Electric fields drive negatively charged Ag nanocrystals toward the anode with a certain flux. The power of the space- and time-resolved SAXS techniques is that it allows us to quantify the nanocrystal flux from the volume fraction profile. For instance, the nanocrystal flux entering the solution within 50 µm of the anode can be calculated from the rate that the local volume fraction rises (see Supplementary Methods for details). Figure 4c shows the nanocrystal flux at near the anode under different applied electric field strength, indicating that stronger fields yield higher nanocrystal fluxes to the substrate, which consequently causes superlattices to nucleate at higher densities (Fig. 2c).

### Electric field-induced size-selection of nanocrystals

In the previous discussions, we have treated nanocrystals as if they are perfectly monodisperse. Real nanocrystal samples have size distributions that can be approximately treated as Gaussian distributions, $${\mathrm{G}}(\bar d,\delta )$$, in which $$\bar d$$ is the average diameter and δ is the standard deviation32, 37. The probability that a nanocrystal acquires a negative charge (Q) by adsorbing a Br anion is proportional to its surface area, $$Q \propto d^2$$. The electromagnetic force applied to this nanocrystal becomes $$F_e = QE \propto d^2$$, where E represents the electric field strength. In steady state, the electromagnetic force is balanced by a friction force, known as Stokes’ drag, $$F_f = 3\pi \eta dv$$, where η is dynamic viscosity of the solvent and v is the nanocrystal drift velocity51. Therefore, a nanocrystal with diameter d should have a velocity of

$$v = QE/3\pi \eta d \propto dE/3\eta \propto d,$$
(1)

suggesting that larger charged nanocrystals migrate to the substrate faster than the smaller ones. In addition, the larger nanocrystals have smaller diffusion constants, $$D = kT/3\pi d\eta$$, where k is the Boltzmann constant and T is the temperature, suggesting that they diffuse away from the anode slower than the smaller ones once neutralized. This size-selection effect causes nanocrystals closer to the anode to have a larger average diameter, which is observed during in situ SAXS experiments, as we will show below.

Figure 5a shows Porod plots (Iq4 against q) for a nanocrystal solution under a 57 V cm−1 applied field for 55 min. Nanocrystal assembly is negligible in the solution away from the anode by more than 50 µm, and the scattering data are form factors of individual nanocrystals. The black open circles in the plots are the measured scattering data, and the blue curves are the best fits made by assuming a collection of non-interacting solid spheres with a Gaussian size distribution, $${\mathrm{G}}(\bar d,\delta )$$, where $$\bar d$$ represents the average diameter and δ its standard deviation, as described in Supplementary Methods27, 37. According to the fits, nanocrystals in the solution prior to applying electric fields have a diameter of 7.1 ± 1.1 nm ($$\bar d \pm \delta$$) with a polydispersity ($$\delta /\bar d$$) of 15.5% throughout the entire solution (Supplementary Fig. 8). After applying a field of 57 V cm−1 for 55 min, nanocrystals 50, 500, 1000, and 1400 µm away from the anode have diameters and percent polydispersity of 7.4 ± 0.9 (12.2%), 6.9 ± 1.1 (15.9%), 6.5 ± 1.3 (20.0%), and 5.6±1.5 nm (26.8%), respectively. Larger nanocrystals have been preferentially accumulated near the anode and the size polydispersity has been reduced by 21%, compared to that of the original solution.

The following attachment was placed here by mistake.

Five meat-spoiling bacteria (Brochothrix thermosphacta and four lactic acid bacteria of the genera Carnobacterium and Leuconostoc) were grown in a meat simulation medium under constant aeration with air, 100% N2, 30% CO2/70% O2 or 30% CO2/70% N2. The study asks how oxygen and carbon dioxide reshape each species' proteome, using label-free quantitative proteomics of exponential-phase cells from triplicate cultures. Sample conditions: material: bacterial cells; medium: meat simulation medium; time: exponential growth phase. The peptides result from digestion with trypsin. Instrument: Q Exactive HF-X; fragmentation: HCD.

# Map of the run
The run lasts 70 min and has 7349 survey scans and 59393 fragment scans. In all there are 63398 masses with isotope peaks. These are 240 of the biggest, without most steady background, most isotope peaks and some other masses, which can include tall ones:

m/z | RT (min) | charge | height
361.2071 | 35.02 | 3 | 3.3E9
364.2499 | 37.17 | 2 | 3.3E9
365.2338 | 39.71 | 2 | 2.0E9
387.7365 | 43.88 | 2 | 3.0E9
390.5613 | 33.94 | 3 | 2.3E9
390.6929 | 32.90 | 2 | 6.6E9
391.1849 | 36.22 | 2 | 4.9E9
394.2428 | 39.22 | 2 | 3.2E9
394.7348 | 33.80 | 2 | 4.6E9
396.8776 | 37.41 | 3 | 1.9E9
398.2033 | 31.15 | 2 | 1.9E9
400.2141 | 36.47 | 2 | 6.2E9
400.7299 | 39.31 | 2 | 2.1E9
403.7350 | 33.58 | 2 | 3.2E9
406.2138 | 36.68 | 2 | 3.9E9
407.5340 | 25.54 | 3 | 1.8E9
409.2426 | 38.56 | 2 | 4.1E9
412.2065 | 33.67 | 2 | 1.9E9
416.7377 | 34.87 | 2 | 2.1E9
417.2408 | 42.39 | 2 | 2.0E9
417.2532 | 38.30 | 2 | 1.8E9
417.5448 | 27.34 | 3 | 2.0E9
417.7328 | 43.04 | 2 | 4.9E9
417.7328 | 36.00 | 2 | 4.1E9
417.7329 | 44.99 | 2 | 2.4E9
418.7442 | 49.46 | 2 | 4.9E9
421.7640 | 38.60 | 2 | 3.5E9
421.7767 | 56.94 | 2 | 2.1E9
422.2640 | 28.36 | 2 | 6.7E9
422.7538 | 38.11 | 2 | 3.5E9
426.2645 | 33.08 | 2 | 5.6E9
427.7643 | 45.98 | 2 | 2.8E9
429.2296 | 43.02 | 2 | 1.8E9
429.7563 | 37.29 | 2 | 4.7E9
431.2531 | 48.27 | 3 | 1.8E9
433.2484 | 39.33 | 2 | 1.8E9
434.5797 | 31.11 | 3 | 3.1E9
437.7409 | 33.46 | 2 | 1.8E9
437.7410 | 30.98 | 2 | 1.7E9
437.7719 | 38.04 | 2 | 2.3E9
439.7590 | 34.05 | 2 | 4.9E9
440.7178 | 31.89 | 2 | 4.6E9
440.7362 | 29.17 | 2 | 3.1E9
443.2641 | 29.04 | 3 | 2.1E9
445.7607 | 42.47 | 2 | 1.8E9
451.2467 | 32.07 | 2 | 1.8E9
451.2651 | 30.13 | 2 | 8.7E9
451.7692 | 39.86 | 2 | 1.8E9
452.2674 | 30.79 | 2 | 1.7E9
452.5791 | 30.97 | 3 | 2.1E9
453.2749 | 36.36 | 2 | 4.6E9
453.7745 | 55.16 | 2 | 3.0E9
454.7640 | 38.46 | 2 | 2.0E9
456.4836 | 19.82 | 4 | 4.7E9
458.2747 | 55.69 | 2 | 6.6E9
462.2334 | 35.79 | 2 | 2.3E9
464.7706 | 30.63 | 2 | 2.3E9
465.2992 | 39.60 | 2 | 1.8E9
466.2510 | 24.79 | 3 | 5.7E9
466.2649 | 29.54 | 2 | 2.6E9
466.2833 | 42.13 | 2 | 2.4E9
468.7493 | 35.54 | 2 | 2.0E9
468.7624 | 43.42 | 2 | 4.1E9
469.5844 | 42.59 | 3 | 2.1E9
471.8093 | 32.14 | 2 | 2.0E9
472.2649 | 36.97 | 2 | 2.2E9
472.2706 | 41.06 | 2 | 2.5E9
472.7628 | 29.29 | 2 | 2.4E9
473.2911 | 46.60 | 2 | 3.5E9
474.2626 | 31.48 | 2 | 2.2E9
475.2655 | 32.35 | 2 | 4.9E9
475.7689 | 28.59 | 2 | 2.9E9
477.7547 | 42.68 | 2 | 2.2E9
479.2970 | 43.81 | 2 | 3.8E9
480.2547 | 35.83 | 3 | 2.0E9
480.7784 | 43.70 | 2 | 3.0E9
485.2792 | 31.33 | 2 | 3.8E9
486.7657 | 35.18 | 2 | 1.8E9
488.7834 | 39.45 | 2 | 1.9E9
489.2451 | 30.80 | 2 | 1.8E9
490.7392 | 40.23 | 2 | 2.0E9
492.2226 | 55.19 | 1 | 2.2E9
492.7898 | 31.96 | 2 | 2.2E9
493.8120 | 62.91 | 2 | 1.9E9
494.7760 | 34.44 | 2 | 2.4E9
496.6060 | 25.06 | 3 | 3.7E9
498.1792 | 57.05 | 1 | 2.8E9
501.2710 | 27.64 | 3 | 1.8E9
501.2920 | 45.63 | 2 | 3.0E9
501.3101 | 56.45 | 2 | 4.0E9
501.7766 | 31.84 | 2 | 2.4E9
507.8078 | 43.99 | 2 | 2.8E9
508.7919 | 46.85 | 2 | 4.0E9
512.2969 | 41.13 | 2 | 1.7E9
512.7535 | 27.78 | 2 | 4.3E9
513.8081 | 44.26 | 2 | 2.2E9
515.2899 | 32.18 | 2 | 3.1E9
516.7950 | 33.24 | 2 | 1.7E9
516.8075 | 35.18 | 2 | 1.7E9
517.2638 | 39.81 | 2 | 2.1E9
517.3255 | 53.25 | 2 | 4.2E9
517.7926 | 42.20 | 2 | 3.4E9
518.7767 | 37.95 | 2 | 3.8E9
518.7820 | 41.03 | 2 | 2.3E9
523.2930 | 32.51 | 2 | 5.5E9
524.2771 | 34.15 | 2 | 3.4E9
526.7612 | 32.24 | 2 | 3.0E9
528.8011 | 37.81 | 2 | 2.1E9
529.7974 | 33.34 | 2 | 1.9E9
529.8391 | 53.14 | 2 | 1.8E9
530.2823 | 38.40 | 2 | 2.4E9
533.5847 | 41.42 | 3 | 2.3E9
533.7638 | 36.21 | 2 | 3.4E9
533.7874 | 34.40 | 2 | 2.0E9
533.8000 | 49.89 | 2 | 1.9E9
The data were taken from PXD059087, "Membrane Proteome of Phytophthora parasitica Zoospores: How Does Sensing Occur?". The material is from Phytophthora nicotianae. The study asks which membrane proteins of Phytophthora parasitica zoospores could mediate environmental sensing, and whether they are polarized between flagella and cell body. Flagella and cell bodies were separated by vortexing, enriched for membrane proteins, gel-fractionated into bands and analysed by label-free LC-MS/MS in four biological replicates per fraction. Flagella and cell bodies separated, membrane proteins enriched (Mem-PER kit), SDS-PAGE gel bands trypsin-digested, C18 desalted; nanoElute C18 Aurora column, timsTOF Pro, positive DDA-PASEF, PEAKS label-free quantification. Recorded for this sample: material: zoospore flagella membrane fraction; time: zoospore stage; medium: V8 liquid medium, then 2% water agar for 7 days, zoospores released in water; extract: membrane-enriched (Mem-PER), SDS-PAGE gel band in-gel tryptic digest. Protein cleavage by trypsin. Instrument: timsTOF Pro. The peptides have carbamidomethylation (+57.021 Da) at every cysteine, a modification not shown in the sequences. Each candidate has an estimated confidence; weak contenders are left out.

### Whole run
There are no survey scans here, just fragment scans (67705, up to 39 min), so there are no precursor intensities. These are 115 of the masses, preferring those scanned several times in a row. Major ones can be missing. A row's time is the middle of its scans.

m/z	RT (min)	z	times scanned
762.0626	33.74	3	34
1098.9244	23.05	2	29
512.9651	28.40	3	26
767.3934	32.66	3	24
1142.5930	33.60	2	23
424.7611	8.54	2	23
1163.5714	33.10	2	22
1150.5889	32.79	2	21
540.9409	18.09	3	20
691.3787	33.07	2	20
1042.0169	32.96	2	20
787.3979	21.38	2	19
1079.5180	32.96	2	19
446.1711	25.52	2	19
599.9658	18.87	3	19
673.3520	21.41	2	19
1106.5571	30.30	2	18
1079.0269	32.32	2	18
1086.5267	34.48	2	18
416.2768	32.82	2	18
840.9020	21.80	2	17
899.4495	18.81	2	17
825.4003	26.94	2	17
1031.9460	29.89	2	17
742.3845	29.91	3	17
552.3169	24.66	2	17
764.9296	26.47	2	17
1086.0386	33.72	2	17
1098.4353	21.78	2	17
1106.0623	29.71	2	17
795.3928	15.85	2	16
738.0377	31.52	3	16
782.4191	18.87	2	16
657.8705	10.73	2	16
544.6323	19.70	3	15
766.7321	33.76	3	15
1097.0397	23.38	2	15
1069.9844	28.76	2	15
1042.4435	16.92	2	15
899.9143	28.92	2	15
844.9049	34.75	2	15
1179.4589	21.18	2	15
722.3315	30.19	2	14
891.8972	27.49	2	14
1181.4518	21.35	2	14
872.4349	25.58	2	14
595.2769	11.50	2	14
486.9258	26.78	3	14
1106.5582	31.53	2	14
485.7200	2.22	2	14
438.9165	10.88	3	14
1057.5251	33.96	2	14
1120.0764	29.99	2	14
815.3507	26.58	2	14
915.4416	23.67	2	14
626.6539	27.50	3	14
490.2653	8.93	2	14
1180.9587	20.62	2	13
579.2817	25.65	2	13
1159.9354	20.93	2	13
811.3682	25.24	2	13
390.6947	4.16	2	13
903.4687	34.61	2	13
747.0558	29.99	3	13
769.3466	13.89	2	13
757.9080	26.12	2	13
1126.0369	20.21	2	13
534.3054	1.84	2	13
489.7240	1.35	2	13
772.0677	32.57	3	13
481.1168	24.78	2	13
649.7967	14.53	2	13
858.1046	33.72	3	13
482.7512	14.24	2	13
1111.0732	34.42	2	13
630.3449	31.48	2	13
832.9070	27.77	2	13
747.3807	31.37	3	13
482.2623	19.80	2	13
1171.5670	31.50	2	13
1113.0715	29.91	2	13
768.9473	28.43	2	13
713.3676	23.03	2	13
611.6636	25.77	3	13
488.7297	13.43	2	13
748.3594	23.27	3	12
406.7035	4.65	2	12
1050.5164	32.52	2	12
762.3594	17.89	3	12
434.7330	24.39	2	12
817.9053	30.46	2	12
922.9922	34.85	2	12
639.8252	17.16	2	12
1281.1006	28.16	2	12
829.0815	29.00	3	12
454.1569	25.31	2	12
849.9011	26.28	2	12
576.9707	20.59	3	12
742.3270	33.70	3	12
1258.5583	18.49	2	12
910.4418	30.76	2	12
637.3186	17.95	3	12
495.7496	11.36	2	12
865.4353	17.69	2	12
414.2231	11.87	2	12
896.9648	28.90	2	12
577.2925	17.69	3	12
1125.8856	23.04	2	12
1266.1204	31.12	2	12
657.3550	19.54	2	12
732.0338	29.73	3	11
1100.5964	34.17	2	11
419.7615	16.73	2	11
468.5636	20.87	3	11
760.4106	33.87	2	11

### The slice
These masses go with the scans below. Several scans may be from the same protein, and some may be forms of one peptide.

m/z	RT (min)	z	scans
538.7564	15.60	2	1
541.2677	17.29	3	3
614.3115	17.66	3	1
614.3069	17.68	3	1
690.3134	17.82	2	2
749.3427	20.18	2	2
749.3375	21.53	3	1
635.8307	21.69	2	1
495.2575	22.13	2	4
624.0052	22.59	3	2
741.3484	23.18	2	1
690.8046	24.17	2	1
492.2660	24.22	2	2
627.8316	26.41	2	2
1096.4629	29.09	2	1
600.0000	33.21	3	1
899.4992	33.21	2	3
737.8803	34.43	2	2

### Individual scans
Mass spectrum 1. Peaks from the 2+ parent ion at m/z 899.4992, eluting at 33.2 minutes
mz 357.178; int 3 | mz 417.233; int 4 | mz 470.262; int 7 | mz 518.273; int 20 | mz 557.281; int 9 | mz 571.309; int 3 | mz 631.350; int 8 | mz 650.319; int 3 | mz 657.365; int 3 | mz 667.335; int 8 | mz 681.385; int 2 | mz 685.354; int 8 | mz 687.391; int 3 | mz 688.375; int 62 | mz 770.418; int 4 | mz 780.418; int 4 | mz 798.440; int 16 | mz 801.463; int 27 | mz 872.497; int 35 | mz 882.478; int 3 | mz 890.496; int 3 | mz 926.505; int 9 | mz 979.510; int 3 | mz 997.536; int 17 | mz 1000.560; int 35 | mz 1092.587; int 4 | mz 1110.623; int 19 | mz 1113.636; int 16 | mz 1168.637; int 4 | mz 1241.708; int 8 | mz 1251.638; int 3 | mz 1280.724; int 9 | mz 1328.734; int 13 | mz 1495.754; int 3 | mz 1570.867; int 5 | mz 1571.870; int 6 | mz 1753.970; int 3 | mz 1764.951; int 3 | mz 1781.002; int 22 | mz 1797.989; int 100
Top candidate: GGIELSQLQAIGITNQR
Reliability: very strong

Figure 5b summarizes the average diameter (top) and size polydispersity (bottom) of nanocrystals in the final scan of each in situ experiment under various applied field strengths. The black dashed lines show the average diameter and polydispersity of the nanocrystal solution prior to applying fields. Electric fields distinguish nanocrystals of different size and alter their distribution in the solution. The field preferentially accumulates larger nanocrystals near the anode, focuses the local size distribution, and leaves behind nanocrystals that are smaller and of wider size distribution, thereby generating a size and polydispersity gradient. For all the studied field strengths, the average nanocrystal size at the anode surface are larger than the initial value prior to applying a field. The size increase, however, is less for a stronger field. This is because there are a finite number of nanocrystals in the system. Stronger fields drive more nanocrystals to the anode, which represents a larger portion of the total population and therefore has an average size closer to the entire population, resulting in a smaller change. In other words, the effect of selecting large nanocrystals is less pronounced for stronger fields. As a consequence of the size-selection effect, superlattices formed under weaker fields consist of nanocrystals of larger size, and therefore should have larger lattice constants. Figure 5c shows SAXS data collected at the anode surface in the final scan of each in situ experiment, in which diffraction peaks corresponding to FCC structures are clearly present. Diffraction peaks of superlattices formed under weaker fields appear at lower q-spacings, consistent with larger lattice constants.